New PhD in Writing and Rhetoric Launched
Posted: September 27, 2013 at 5:01 am, Last Updated: September 30, 2013 at 6:12 am
By Jay Patel
Adding to George Mason University’s strong and comprehensive writing program, the English Department is now offering a PhD in writing and rhetoric. In the works for quite some time, the program matriculated its first students for the fall 2013 semester.
The program is full for the fall, but interested students may apply for the spring semester.
“There is a severe underproduction of experts in professional writing,” says Mason English professor Doug Eyman, director of the new degree program. “The demand is very high.”
The PhD program will prepare students to run writing centers and writing programs and do writing consulting and research in industry and in academia.
“Writing happens programmatically; it happens within organizations and institutions. It’s not just a question of education. And so, all the core courses, composition rhetoric and theory, professional writing, and public rhetoric are all wrapped up in this idea that writing happens in all different places. To think about writing as an organizationally and institutionally specific occurrence . . . is different from other programs, which tend to focus on teaching rhetoric,” Eyman says.
Eyman is joined by writing faculty members Don Gallehr, Shelley Reid, Paul Rogers, Michelle LaFrance and Eve Weiderhold, and Writing Center director Dawn Fels. In addition, new professors Heidi Lawrence and Steve Holmes joined the English Department and the Writing faculty members this fall.
The English Department currently offers a BA in English with a concentration in writing and rhetoric, a master’s degree in professional writing and rhetoric, and a graduate certificate in writing and rhetoric. So, why a PhD?
“Mason has been known as a place of expertise in composition and rhetoric for some time,” Eyman says. “The way I see it, we have a series of great writing programs, from undergraduate to the master’s degree. Adding the PhD program strengthens those programs and helps draw those programs into a coherent whole.”
The new degree program plays to the strengths of Mason’s already established writing curriculum, such as the flexibility of the program, emphasis on real-world applications, and students driving how the program will be shaped.
“We want to allow students to have a fairly high degree of flexibility in approaching their education. We have areas of expertise that we want them to work in, but we want them to be able to pull from different strands. We also want them to take courses outside of the department, which adds interdisciplinarity and builds on strengths that connect to their research projects directly,” says Eyman.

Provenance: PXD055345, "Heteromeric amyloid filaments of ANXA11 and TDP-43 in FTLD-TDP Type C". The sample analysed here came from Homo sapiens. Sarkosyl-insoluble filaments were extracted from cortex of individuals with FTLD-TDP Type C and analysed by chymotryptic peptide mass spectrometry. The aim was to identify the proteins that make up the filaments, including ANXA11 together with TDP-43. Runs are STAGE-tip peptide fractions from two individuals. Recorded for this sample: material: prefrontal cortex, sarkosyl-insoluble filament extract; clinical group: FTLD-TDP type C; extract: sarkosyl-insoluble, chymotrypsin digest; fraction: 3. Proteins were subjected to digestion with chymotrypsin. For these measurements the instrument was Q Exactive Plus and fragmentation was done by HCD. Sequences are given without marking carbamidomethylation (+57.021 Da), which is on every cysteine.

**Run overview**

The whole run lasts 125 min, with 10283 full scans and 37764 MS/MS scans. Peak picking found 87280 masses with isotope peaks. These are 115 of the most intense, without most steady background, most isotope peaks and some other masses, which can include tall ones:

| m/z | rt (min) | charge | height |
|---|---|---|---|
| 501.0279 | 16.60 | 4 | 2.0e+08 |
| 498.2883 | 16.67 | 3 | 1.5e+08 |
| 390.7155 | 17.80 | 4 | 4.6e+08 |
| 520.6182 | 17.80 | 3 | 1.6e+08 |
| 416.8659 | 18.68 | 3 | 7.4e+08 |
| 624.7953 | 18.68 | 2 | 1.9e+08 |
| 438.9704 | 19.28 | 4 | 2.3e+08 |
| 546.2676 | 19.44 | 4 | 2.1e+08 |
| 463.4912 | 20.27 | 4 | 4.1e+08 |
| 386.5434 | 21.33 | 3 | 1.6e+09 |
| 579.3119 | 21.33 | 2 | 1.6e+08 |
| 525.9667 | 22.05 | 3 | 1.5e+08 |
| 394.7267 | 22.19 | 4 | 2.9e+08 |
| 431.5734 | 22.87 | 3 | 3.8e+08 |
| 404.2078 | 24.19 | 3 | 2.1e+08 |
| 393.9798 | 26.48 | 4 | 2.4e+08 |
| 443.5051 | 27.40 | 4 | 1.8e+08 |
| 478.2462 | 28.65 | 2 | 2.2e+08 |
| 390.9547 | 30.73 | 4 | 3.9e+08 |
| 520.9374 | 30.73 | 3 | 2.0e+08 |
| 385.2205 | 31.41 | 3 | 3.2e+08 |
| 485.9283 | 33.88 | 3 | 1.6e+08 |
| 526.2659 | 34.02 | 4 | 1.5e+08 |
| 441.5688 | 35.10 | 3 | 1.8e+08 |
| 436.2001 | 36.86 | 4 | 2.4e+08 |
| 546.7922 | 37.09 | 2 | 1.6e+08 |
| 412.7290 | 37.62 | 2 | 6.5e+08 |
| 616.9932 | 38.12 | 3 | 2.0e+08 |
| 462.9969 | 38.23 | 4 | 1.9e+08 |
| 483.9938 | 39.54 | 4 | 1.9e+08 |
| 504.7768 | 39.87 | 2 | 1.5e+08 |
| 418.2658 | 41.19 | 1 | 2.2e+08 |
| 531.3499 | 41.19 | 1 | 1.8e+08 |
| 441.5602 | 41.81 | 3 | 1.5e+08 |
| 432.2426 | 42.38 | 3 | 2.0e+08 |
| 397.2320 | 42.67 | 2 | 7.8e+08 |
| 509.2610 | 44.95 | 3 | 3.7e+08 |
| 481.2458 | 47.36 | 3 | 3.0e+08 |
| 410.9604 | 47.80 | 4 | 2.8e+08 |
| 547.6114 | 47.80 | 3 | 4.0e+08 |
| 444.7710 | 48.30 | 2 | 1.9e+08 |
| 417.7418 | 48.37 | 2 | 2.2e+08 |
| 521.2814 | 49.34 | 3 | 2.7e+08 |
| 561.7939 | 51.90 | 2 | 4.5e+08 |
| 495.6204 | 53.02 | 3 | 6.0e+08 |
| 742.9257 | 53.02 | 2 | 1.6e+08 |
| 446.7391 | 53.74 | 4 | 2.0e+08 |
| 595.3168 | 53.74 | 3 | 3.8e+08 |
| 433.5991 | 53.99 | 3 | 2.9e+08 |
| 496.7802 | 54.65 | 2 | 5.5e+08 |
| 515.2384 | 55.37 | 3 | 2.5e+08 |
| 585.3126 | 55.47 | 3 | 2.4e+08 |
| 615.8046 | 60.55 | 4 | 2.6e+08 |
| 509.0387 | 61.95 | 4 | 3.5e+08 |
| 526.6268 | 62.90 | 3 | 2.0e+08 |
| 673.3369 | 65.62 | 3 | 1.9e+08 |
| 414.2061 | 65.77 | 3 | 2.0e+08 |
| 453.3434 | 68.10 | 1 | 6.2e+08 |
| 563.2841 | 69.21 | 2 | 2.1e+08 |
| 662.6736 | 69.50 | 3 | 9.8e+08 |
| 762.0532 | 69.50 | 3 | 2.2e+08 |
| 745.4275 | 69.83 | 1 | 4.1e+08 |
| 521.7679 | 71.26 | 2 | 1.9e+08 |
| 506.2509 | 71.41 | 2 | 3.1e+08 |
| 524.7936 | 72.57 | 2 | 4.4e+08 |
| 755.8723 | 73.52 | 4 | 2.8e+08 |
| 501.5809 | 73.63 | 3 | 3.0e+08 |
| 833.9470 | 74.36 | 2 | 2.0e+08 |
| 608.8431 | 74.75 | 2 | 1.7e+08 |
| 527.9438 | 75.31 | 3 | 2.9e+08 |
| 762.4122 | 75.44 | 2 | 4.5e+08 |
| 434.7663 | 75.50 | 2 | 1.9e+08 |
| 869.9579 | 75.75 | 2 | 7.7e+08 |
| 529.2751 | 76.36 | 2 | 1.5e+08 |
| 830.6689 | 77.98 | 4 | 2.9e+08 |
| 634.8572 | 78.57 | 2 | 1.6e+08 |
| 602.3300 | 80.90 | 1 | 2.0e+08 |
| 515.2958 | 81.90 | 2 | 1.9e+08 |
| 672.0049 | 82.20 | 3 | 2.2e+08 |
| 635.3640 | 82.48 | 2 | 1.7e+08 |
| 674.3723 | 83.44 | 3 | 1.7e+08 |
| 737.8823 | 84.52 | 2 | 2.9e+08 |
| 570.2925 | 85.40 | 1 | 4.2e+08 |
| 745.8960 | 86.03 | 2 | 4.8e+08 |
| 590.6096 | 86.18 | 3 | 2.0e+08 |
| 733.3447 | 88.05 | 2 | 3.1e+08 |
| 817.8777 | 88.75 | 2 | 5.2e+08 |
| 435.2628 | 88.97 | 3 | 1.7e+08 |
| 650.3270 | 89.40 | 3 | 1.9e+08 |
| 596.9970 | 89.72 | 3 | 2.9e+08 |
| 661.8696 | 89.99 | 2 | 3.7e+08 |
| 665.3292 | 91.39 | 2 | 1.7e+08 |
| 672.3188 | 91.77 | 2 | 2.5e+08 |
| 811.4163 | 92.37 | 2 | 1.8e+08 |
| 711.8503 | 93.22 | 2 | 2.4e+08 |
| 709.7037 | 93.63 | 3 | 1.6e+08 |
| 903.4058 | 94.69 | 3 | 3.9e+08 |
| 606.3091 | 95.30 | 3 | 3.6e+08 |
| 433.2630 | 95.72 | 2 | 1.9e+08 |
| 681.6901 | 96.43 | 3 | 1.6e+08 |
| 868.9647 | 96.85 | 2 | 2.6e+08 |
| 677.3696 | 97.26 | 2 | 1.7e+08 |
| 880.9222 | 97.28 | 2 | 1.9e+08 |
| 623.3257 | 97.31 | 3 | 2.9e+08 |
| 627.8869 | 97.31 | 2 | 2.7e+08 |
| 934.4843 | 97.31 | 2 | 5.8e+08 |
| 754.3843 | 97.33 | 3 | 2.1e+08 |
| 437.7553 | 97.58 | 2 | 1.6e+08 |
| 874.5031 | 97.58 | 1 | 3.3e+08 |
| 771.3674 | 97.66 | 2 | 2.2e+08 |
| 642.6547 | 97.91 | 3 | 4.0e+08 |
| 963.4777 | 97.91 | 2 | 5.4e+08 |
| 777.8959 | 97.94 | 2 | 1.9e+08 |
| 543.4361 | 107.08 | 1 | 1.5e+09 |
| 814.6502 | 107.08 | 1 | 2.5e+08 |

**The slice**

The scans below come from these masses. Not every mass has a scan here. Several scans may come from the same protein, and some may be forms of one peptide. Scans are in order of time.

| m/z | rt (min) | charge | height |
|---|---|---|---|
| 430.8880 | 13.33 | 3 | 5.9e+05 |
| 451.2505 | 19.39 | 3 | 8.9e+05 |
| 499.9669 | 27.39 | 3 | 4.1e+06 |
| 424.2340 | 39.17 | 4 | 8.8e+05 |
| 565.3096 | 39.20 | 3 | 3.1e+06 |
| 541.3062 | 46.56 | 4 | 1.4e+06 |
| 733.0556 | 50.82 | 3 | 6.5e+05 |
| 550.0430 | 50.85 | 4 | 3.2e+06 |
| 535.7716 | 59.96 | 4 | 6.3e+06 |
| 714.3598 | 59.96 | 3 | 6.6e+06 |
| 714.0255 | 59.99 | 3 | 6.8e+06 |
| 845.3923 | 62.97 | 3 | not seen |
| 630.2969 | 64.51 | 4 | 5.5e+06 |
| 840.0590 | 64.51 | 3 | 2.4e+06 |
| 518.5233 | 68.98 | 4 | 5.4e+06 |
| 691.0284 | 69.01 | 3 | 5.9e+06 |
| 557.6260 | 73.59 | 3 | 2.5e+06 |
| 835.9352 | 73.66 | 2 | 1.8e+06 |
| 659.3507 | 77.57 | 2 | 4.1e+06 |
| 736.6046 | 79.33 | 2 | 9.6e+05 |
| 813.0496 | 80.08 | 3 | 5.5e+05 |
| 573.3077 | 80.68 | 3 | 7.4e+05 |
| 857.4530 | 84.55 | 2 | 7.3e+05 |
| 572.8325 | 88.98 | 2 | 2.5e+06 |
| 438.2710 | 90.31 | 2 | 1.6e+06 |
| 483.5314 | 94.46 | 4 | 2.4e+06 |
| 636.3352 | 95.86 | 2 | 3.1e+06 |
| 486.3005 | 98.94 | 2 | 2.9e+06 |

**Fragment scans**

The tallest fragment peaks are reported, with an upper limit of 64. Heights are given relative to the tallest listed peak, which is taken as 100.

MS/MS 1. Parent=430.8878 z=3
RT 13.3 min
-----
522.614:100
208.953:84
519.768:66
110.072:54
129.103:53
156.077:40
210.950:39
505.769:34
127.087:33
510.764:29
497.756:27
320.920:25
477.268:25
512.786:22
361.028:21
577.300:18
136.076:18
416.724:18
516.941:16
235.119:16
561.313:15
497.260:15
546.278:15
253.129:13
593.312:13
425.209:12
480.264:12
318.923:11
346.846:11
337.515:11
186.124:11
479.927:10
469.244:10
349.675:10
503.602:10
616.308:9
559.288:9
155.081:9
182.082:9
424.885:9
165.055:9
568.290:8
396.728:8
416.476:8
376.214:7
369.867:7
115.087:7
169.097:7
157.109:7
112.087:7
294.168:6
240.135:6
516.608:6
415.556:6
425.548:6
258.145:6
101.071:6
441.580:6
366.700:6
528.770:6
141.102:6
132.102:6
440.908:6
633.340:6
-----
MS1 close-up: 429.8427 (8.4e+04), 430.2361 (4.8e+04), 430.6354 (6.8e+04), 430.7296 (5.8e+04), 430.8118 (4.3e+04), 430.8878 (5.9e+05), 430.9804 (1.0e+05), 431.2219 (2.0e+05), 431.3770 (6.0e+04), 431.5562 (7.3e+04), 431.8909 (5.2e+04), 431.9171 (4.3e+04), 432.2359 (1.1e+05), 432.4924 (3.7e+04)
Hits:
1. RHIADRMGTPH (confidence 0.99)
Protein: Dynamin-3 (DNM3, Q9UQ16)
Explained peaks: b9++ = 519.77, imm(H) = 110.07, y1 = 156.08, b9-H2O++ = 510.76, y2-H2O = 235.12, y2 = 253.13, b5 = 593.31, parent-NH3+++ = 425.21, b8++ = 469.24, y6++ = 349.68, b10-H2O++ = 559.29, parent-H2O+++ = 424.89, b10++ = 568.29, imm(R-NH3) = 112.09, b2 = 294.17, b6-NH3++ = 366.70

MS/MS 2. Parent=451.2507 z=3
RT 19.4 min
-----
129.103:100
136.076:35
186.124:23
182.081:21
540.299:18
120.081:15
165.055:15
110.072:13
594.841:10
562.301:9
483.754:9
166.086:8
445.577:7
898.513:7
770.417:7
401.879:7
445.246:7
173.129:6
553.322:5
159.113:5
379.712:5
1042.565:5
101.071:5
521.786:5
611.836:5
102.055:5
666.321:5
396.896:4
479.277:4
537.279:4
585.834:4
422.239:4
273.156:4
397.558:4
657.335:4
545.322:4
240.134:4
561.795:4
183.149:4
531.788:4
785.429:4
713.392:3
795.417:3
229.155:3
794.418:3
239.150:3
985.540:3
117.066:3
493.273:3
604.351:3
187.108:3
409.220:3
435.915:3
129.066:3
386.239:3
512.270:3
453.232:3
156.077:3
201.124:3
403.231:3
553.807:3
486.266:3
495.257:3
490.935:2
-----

Another unique aspect of the program is a minor area that lets students focus on an outside discipline and examines that through the lens of writing and rhetoric. For example, students could focus on anthropology or methods. Students would take three graduate courses in anthropology, or, for methods, students would take a statistics class and a research methods course in anthropology, sociology or another discipline.
“Students can do these interdisciplinary approaches, or if there is another area of interest for them, for example, museum studies, which cuts across several different disciplines, students may do that,” says Eyman.
Students are encouraged to take their expertise to create writing programs in businesses and nonprofits, run writing programs for government agencies, and research writing for outside organizations. The curriculum is built around fulfilling the needs of not just academia, but the world at large.
“We want students to have a strong voice in making the program, and we want them to have the opportunity to be on committees and do service work. Really, in our field, people develop their own projects. We want people to be able to focus on their own thing,” says Eyman.
Being new, the PhD program offers many possibilities to expand and develop the curriculum further to better reach students, academics, and businesses. Eyman hopes to eventually build an entrepreneurial consulting firm with the graduate students, putting them into workplaces and having them do some of that work and gain experience. Another goal of the program is to eventually have students pair with faculty in other departments and help them build their writing programs by conducting research, helping refine and build writing curricula, and possibly creating a writing course for that other major.
This article originally appeared in a slightly different form in the English Department newsletter, Not Just Letters.
Write to Robin Herron at firstname.lastname@example.org